A new legislator for Roxbury’s 7th Suffolk
Chynah Tyler wins three-way race by narrow margin
In what was the most hotly-contested legislative race in Boston’s low-turnout state primary, political newcomer Chynah Tyler eked out a narrow victory, with 901 of the 2,061 votes cast in the three-way race. Monica Cannon trailed by 107 votes with 794, and Marydith Tuitt garnered 364 votes.
While turnout in the Roxbury legislative district was light at 11 percent, citywide turnout was even lower at just 9 percent.
In other contested races around the city, 11th Suffolk District incumbent Liz Malia handily defeated challenger Charles Clemmons Muhammad. In the 12th Suffolk District, Dan Cullinane fended off a challenge from attorney Jovan Lacet, and 5th Suffolk District Representative Evandro Carvalho handily defeated challenger Melinda Stewart.
Suffolk County Sheriff Steve Tompkins fended off a challenge from Alexander Rhalimi, securing 78 percent of the Boston vote.
Former City Councilor Stephen Murphy won a seven-way race for the Suffolk County Register of Deeds seat, trailed by Katherine Forde and Stephanie Everett. In one of the more closely-watched races, state Sen. Pat Jehlen of Somerville fended off a challenge by Cambridge City Councilor Leland Cheung.
In Springfield, City Councilor Bud Williams won a four-way race for the 11th Hampden District seat currently held by outgoing Rep. Ben Swan, beating Ben Swan Jr., Ken Barnett and Larry Lawson.
The low turnout in the Roxbury race was not likely caused by a lack of campaign activity. The organizations backing Tyler, Cannon and Tuitt were in full swing during the weeks leading up to the Sept. 8 primary. All three maintained field offices, employed teams of volunteers, knocked on doors and mailed literature.
The race was not inexpensive. Tyler raised $22,017 between March, when she first filed with the Office of Campaign and Public Finance, and the August 21 filing deadline. Cannon raised $11,238 between first filing with OCPF in January and August 21. But with charter school expansion on the table in November, the race for the Seventh Suffolk District became another battlefront. As such, the Mass Teachers Association and the network of venture capitalists backing Question 2 appear prominently in OCPF filings.
Cannon opposes charter school expansion. Tyler is in favor of the ballot question.
In addition to receiving a $500 contribution from Voice of Teachers for Education, Cannon benefitted from numerous independent expenditures, including $6,040 the Massachusetts Teachers Association spent on a billboard and $4,246 the union spent on a mailer.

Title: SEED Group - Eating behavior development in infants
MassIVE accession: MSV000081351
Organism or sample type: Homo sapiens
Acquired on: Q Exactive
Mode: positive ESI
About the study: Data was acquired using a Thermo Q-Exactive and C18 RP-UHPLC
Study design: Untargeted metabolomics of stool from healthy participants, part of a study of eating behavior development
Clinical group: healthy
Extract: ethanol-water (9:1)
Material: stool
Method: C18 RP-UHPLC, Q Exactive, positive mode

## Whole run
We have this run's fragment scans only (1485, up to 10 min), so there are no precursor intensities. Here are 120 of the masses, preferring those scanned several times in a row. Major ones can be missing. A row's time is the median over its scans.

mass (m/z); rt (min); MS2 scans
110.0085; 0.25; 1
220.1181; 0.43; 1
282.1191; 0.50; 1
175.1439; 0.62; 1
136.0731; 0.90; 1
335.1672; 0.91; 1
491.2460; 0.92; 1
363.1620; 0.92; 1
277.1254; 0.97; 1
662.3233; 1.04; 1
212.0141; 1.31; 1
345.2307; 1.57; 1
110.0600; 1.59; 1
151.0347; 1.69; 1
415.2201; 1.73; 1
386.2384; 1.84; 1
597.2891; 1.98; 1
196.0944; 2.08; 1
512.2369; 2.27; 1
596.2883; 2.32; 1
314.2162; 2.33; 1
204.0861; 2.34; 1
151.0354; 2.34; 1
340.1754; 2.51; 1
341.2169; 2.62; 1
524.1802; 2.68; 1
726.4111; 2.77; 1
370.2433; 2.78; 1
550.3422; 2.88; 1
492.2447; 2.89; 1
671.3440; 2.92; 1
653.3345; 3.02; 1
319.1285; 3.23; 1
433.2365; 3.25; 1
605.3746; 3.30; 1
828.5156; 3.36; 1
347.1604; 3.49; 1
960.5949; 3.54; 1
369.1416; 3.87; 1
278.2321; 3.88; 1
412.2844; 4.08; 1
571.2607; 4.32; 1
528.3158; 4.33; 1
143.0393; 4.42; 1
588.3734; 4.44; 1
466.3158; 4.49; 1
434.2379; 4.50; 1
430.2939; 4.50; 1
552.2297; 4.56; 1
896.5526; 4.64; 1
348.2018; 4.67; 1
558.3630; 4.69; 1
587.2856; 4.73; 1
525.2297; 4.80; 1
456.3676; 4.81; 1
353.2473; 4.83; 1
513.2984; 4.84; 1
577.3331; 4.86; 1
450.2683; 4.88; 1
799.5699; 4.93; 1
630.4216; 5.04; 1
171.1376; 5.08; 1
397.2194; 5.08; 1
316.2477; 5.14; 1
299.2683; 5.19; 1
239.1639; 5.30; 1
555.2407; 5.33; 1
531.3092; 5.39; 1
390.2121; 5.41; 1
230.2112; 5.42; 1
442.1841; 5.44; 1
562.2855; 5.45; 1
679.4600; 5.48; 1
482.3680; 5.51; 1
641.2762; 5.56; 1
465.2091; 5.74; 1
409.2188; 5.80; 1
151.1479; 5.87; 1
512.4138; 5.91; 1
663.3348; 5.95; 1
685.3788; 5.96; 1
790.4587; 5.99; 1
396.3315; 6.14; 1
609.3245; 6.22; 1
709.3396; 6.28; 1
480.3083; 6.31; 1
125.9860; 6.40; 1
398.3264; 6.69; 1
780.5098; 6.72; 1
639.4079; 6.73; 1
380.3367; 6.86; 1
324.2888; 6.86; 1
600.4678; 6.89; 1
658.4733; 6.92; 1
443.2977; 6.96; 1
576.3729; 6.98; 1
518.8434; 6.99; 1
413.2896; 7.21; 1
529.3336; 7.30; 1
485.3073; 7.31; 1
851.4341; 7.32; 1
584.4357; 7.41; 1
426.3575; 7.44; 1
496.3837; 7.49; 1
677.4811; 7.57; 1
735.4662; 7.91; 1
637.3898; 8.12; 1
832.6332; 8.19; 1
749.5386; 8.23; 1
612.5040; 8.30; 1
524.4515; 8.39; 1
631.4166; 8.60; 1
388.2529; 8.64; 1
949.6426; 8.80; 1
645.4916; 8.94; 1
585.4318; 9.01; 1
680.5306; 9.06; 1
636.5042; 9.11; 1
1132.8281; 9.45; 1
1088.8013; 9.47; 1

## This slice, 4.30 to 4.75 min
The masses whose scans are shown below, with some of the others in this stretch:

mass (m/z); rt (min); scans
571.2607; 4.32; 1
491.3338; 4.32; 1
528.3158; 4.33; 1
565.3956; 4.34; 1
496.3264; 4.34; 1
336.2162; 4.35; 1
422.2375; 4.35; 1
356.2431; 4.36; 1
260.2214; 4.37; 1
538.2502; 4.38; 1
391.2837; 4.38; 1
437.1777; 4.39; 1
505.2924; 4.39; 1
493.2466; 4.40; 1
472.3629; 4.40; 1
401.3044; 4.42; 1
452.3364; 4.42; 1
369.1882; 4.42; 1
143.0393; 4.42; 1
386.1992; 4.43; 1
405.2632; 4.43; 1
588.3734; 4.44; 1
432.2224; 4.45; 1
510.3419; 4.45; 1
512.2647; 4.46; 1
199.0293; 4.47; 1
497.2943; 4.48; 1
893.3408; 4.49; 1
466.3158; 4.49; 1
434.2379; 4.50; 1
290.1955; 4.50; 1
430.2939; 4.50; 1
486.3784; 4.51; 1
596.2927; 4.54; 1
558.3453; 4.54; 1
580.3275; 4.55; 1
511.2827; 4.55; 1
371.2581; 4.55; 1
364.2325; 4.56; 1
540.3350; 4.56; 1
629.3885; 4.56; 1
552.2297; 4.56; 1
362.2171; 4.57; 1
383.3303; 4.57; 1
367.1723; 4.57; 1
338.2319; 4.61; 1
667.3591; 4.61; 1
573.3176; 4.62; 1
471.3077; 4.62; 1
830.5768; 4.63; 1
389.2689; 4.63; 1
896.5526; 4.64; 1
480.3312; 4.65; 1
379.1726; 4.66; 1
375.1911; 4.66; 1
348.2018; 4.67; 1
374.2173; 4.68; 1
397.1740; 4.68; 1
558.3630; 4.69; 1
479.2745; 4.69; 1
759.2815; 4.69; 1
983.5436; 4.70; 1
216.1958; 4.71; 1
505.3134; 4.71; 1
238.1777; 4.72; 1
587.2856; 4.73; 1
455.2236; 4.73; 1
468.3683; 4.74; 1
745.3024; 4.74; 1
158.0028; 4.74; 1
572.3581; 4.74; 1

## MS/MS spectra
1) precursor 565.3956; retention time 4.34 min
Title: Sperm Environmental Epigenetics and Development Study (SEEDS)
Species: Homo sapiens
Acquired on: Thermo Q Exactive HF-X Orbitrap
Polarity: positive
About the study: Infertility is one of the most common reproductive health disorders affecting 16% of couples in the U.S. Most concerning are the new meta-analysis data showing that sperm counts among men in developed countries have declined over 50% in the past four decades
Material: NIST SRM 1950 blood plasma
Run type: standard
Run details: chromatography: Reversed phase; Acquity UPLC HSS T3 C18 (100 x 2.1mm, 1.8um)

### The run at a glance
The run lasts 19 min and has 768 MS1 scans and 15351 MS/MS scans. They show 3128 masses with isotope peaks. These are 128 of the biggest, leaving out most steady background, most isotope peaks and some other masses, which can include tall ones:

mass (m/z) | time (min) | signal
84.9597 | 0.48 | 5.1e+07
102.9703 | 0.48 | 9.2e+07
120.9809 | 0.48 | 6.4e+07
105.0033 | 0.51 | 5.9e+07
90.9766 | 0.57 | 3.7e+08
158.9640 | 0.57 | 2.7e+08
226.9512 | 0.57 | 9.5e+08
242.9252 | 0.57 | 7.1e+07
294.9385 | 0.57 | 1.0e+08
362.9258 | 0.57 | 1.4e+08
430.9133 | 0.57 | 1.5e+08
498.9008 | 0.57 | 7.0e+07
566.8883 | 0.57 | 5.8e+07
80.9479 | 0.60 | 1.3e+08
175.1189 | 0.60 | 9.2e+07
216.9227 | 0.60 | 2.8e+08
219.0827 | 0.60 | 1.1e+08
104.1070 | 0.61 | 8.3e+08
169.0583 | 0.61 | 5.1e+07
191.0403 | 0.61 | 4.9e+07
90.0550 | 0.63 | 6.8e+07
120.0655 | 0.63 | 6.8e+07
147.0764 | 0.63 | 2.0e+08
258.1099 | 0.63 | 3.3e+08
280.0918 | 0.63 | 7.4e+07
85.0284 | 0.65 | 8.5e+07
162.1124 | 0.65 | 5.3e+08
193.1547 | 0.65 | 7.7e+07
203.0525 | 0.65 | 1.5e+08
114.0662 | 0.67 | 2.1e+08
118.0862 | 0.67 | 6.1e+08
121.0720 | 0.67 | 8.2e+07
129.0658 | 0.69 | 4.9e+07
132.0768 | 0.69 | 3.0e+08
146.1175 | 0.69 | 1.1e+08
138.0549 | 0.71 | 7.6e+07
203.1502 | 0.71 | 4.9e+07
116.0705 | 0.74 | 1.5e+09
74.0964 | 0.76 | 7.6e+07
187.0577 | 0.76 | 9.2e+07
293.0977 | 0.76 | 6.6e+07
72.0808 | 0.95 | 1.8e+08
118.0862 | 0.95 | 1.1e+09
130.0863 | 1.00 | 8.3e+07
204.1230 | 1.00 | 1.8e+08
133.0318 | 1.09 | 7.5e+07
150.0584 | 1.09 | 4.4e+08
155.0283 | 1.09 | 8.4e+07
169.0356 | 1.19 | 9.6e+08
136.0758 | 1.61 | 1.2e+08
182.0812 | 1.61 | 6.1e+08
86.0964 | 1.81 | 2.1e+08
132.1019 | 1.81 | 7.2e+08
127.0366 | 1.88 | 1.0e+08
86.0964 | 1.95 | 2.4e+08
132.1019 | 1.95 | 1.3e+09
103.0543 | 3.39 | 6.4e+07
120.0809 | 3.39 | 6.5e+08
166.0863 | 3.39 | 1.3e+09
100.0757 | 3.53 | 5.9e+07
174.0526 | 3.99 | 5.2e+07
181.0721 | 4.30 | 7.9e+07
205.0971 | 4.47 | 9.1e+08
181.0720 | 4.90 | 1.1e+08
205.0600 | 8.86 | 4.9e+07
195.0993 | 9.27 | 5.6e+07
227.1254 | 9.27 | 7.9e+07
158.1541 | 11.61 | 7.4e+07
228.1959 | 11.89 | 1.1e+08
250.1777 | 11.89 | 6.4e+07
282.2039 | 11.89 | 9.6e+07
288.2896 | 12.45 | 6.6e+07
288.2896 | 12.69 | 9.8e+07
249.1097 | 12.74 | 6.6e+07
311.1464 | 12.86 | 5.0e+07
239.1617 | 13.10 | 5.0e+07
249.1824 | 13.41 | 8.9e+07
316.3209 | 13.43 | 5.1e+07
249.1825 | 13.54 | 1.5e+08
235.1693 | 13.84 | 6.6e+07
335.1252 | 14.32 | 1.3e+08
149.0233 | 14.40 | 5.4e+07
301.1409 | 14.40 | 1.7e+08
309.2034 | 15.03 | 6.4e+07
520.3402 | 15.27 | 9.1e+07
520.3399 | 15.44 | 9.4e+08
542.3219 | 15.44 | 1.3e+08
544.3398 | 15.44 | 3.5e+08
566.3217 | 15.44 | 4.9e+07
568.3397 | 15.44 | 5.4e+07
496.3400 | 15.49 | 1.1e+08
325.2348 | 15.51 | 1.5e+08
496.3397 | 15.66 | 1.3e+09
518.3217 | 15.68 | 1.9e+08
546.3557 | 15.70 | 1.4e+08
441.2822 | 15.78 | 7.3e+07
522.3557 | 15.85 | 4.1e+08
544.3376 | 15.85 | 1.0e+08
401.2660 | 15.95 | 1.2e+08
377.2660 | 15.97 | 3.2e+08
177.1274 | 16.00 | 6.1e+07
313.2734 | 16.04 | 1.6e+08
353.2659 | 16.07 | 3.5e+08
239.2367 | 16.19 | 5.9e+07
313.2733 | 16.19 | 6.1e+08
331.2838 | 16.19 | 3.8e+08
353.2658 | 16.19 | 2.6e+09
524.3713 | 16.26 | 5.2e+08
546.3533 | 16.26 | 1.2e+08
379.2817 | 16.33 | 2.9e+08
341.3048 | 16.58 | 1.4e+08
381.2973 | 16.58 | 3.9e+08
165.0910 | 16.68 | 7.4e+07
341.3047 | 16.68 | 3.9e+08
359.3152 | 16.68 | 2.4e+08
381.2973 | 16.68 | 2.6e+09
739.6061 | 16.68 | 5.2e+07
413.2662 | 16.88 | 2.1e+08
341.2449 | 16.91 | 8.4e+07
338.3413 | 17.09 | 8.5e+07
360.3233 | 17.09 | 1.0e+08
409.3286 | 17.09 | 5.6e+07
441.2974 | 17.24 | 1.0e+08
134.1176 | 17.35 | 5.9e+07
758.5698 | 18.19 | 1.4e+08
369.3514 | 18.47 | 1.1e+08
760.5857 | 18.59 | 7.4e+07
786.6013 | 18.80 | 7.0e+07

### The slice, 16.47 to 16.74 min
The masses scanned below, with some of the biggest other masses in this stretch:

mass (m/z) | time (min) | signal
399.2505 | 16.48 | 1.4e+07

Tyler’s more robust receipts included several thousand-dollar donations from venture capitalists as well as several independent expenditures, including $9,137.54 for a direct mailing from the pro-charter Democrats for Education Reform.
Tuitt, who raised $7,715, did not appear to receive any contribution from pro- or anti-charter expansion supporters.
While the teachers unions and charter backers threw tens of thousands into the Seventh Suffolk, they each spent in the neighborhood of $100,000 on the Jehlen-Cheung race, making that by far the most hotly-contested charter battle since Democrats for Education Reform dropped more than $1.3 million in support of former City Councilor John Connolly’s 2013 mayoral campaign.
A single precinct
In the end, the race for the Seventh Suffolk District came down to just over 100 votes. Cannon won five of the twelve precincts in the district, and tied in one with Tyler. Tyler won six. Of those she won, Ward 9, precinct 5 — which runs from Dudley Square to Roxbury Crossing and includes Fort Hill as far south as Cedar Street — delivered the most lopsided victory, with Tyler receiving 234 votes to Cannon’s 99, according to a tally by Tyler’s campaign.
In that single Fort Hill precinct, Tyler secured a 135-vote margin that more than made up for losses in other precincts.
Low turnout conundrum
Local political activists decried the low turnout in last Thursday’s election, which coincided with the first day of school in the Boston public schools. Because many parents drive their child into school on the first day, the city often experiences a higher volume of traffic. Add to that equation the fact that many polling places are in schools, and it makes Secretary of State William Galvin’s decision to hold the primary on Thursday even more puzzling.
“Holding an election on the first day of school has an impact,” said Ward 12 Democratic Committee activist Louis Elisa. “It affects people’s ability to get to work.”
Elisa said the toxic tone in national politics, led by the race-baiting campaign of Donald Trump, also may have turned many away from the polls.
“Nothing that’s happened this year in politics looks good,” he said. “People are becoming cynical and distrustful of the electoral process.”
Sheriff Tompkins, who will not face a Republican challenger in the November 8 general election, said the low turnout this year underscores the need for better education.
“We need to embark on a campaign for a statewide civics agenda,” he said, noting that civics has not been a required class in Massachusetts schools for decades. “When you miss out on that class, you don’t understand how communities and government work together.”